The worm in the bud: the world of Victorian sexuality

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Penguin, 1983 - Fiction - 672 pages
1 Review
"This classic book on Victorian hypocrisy reveals the other side of Victoria's Britain, and what really went on behind the lace curtains and aspidistras. Ronald Pearsall exposes, with thorough documentation, the bald facts of sex-life (approved and illicit) among the aristocracy, the middle class and poor in the nineteenth century. His curious record is honest, entertaining, and very humorous. It also reflects the conflicting values of the Victorian double standard - one is the very image of respectability, the other is an underground world in which repressions sought their outlet in depravity and licentiousness. In this book Ronald Pearsall introduces the reader to Ruskin and his unconsummated marriage, Swinburne and his predilection for flagellation, the cult of the corset, the flourishing trade in pornography and obscene photographs and orgies that took place under cover at sedate country houses."--BOOK JACKET.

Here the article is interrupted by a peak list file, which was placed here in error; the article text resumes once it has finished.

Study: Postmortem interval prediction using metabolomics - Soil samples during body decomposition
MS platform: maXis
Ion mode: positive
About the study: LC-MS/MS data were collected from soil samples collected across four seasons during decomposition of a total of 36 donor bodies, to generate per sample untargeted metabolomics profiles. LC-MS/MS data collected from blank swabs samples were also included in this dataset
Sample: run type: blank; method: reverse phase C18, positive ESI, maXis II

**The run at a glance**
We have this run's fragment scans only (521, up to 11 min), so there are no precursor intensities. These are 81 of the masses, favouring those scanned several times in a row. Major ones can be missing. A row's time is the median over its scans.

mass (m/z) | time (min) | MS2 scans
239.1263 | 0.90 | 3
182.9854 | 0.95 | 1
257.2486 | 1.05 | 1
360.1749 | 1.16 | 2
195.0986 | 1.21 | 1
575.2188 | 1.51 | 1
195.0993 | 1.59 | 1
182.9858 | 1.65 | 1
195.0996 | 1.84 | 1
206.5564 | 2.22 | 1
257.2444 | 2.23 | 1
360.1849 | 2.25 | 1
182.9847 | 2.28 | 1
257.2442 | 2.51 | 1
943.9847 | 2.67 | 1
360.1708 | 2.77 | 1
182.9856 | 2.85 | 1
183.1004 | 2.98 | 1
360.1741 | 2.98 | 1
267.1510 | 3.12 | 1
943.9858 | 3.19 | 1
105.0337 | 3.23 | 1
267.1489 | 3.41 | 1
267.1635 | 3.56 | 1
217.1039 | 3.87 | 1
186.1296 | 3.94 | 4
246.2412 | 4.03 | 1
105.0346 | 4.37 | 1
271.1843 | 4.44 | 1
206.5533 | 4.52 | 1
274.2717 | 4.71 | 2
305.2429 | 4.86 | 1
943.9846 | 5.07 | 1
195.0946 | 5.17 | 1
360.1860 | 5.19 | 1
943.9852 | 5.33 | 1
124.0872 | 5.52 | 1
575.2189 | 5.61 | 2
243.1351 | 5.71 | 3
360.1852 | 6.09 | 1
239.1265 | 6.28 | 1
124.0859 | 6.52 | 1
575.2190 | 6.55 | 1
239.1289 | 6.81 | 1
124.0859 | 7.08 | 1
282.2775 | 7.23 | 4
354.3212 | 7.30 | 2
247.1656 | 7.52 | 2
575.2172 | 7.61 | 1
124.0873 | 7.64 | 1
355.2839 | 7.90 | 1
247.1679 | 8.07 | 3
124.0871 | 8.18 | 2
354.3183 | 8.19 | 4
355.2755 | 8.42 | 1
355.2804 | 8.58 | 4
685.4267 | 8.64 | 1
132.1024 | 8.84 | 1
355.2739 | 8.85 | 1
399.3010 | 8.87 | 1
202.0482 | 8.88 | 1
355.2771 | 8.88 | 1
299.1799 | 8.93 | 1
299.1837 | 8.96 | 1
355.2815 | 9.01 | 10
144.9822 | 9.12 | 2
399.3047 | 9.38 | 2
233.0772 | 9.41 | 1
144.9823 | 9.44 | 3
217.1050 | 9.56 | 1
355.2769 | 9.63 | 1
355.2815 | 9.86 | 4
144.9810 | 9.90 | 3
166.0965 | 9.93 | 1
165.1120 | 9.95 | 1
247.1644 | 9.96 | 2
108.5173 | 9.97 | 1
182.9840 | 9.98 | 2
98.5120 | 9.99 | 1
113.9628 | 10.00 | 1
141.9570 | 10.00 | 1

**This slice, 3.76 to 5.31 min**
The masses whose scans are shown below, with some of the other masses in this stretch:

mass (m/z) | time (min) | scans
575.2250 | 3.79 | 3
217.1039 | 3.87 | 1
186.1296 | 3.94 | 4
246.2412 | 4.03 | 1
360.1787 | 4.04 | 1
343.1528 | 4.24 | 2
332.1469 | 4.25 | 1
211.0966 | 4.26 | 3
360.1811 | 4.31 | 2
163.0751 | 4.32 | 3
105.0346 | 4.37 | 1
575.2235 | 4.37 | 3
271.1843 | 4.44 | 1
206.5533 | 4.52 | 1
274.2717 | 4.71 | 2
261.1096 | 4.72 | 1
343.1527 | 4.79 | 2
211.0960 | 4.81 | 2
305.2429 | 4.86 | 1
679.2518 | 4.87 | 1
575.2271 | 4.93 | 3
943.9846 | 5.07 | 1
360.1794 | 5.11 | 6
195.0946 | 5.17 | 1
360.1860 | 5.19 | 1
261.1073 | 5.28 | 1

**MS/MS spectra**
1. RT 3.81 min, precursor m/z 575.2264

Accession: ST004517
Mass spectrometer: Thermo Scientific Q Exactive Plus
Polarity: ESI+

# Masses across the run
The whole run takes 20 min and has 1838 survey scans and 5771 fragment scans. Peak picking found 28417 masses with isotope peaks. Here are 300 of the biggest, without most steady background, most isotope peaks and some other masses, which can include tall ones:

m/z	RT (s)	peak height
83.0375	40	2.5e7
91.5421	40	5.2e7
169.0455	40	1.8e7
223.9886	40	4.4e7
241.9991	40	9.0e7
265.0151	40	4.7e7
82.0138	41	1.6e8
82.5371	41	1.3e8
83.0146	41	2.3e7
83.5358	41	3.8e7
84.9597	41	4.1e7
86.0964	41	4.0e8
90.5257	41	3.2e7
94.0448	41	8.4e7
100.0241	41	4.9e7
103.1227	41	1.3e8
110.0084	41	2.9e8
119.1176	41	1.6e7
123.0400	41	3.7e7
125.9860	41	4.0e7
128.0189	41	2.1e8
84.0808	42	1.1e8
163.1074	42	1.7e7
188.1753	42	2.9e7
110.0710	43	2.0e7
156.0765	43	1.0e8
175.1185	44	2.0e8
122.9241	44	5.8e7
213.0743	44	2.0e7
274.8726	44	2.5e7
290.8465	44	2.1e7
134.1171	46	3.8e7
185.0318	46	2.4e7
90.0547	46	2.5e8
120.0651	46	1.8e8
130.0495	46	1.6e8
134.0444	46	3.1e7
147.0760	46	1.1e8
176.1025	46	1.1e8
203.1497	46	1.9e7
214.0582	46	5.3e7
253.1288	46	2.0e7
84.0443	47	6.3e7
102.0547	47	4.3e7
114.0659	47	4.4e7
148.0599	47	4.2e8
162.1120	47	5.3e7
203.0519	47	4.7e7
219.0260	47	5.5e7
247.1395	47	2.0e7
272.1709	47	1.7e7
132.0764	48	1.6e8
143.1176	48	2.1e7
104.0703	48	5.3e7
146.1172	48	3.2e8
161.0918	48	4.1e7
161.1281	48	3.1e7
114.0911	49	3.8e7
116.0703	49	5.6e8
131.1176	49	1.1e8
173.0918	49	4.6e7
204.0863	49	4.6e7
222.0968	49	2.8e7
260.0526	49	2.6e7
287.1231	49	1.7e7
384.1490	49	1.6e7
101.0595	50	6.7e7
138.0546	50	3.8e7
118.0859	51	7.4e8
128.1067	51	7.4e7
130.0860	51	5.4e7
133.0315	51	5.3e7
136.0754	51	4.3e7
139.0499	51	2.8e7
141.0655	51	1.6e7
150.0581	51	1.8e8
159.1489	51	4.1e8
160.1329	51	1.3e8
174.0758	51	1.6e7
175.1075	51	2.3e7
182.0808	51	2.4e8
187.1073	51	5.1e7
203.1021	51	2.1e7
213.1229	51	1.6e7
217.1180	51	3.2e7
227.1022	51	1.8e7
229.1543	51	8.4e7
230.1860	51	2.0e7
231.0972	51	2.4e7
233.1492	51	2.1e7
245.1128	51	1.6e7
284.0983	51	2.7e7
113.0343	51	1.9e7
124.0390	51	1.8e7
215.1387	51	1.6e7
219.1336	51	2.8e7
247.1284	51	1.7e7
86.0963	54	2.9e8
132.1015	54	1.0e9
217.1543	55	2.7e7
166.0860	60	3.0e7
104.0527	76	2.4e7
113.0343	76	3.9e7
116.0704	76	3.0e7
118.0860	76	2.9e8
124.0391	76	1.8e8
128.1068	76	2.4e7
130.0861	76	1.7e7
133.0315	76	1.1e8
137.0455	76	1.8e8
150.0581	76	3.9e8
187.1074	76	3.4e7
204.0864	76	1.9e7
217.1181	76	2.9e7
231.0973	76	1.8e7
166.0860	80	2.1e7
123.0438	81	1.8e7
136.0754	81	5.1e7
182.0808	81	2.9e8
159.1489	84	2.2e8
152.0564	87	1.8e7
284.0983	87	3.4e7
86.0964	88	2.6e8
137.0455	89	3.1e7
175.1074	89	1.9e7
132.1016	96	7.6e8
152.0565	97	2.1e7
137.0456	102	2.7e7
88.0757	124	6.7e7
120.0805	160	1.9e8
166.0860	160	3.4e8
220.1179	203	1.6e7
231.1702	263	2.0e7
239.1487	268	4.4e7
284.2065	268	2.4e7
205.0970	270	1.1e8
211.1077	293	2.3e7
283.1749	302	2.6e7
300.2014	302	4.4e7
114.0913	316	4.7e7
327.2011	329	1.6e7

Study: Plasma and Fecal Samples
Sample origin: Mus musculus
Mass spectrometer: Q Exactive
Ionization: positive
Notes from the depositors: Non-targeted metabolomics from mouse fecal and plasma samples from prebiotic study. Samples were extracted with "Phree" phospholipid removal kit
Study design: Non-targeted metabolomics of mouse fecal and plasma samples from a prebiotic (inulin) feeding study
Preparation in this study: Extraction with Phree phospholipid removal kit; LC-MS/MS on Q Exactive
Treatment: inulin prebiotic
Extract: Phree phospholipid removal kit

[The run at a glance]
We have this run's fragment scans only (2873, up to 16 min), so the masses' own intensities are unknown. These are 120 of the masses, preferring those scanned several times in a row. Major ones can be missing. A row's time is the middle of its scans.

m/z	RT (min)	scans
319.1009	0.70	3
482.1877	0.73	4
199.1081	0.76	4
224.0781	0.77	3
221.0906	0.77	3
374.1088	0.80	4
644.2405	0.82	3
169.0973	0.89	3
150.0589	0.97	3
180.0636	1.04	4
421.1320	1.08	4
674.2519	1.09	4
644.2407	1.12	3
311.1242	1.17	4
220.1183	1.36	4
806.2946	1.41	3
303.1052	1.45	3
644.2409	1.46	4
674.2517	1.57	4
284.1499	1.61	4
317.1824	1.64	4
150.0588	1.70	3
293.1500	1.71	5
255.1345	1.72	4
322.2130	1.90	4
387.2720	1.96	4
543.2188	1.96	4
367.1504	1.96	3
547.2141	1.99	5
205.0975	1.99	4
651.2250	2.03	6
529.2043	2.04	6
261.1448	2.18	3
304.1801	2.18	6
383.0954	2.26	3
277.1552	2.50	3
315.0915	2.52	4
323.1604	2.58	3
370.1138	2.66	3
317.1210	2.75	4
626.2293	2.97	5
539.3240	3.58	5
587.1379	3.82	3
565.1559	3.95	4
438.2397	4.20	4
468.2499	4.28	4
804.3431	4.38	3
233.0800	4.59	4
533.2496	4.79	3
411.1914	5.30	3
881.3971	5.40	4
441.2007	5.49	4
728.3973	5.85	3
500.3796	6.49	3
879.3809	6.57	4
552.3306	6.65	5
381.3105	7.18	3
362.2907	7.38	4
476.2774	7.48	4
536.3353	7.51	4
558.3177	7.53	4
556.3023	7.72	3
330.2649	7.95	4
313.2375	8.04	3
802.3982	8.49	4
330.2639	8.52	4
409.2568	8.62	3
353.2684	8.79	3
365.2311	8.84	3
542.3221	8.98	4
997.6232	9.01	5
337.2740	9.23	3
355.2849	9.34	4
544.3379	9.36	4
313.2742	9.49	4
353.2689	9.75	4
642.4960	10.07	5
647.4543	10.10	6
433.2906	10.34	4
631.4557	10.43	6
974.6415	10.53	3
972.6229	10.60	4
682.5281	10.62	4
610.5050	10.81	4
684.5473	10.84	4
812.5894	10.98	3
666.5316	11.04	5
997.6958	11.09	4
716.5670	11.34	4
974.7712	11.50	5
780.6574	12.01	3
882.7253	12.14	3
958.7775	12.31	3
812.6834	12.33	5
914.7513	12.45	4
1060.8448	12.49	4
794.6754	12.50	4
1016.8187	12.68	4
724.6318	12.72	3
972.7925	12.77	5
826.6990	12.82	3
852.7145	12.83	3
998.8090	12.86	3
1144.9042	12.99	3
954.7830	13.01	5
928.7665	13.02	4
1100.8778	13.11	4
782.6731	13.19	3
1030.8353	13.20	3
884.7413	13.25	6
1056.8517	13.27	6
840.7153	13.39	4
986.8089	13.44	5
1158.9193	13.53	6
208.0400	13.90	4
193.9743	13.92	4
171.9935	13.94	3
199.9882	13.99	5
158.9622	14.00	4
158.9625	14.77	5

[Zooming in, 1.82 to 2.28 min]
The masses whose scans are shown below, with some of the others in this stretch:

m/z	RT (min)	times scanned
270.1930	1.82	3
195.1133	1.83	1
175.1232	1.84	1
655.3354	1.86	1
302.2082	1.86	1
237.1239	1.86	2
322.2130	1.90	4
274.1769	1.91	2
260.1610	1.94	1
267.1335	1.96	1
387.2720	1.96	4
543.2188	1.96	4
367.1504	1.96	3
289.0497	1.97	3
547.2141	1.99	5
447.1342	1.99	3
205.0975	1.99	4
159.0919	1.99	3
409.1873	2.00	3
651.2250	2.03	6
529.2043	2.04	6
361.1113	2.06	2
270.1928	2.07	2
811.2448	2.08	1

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User Review  - startingover - LibraryThing

Last night I finished reading Ronald Pearsall's The Worm in the Bud, his famous study of Victorian sexuality. Whilst there is lots of interesting information in the book, I had problems with the tone ... Read full review

LibraryThing Review

User Review  - xenchu - LibraryThing

I believe the author had a research problem in the writing of this book. In the Victorian Era it seems there was a lot more written by and about men than was written by and about women. He wrote a ... Read full review


The Lesser Infortune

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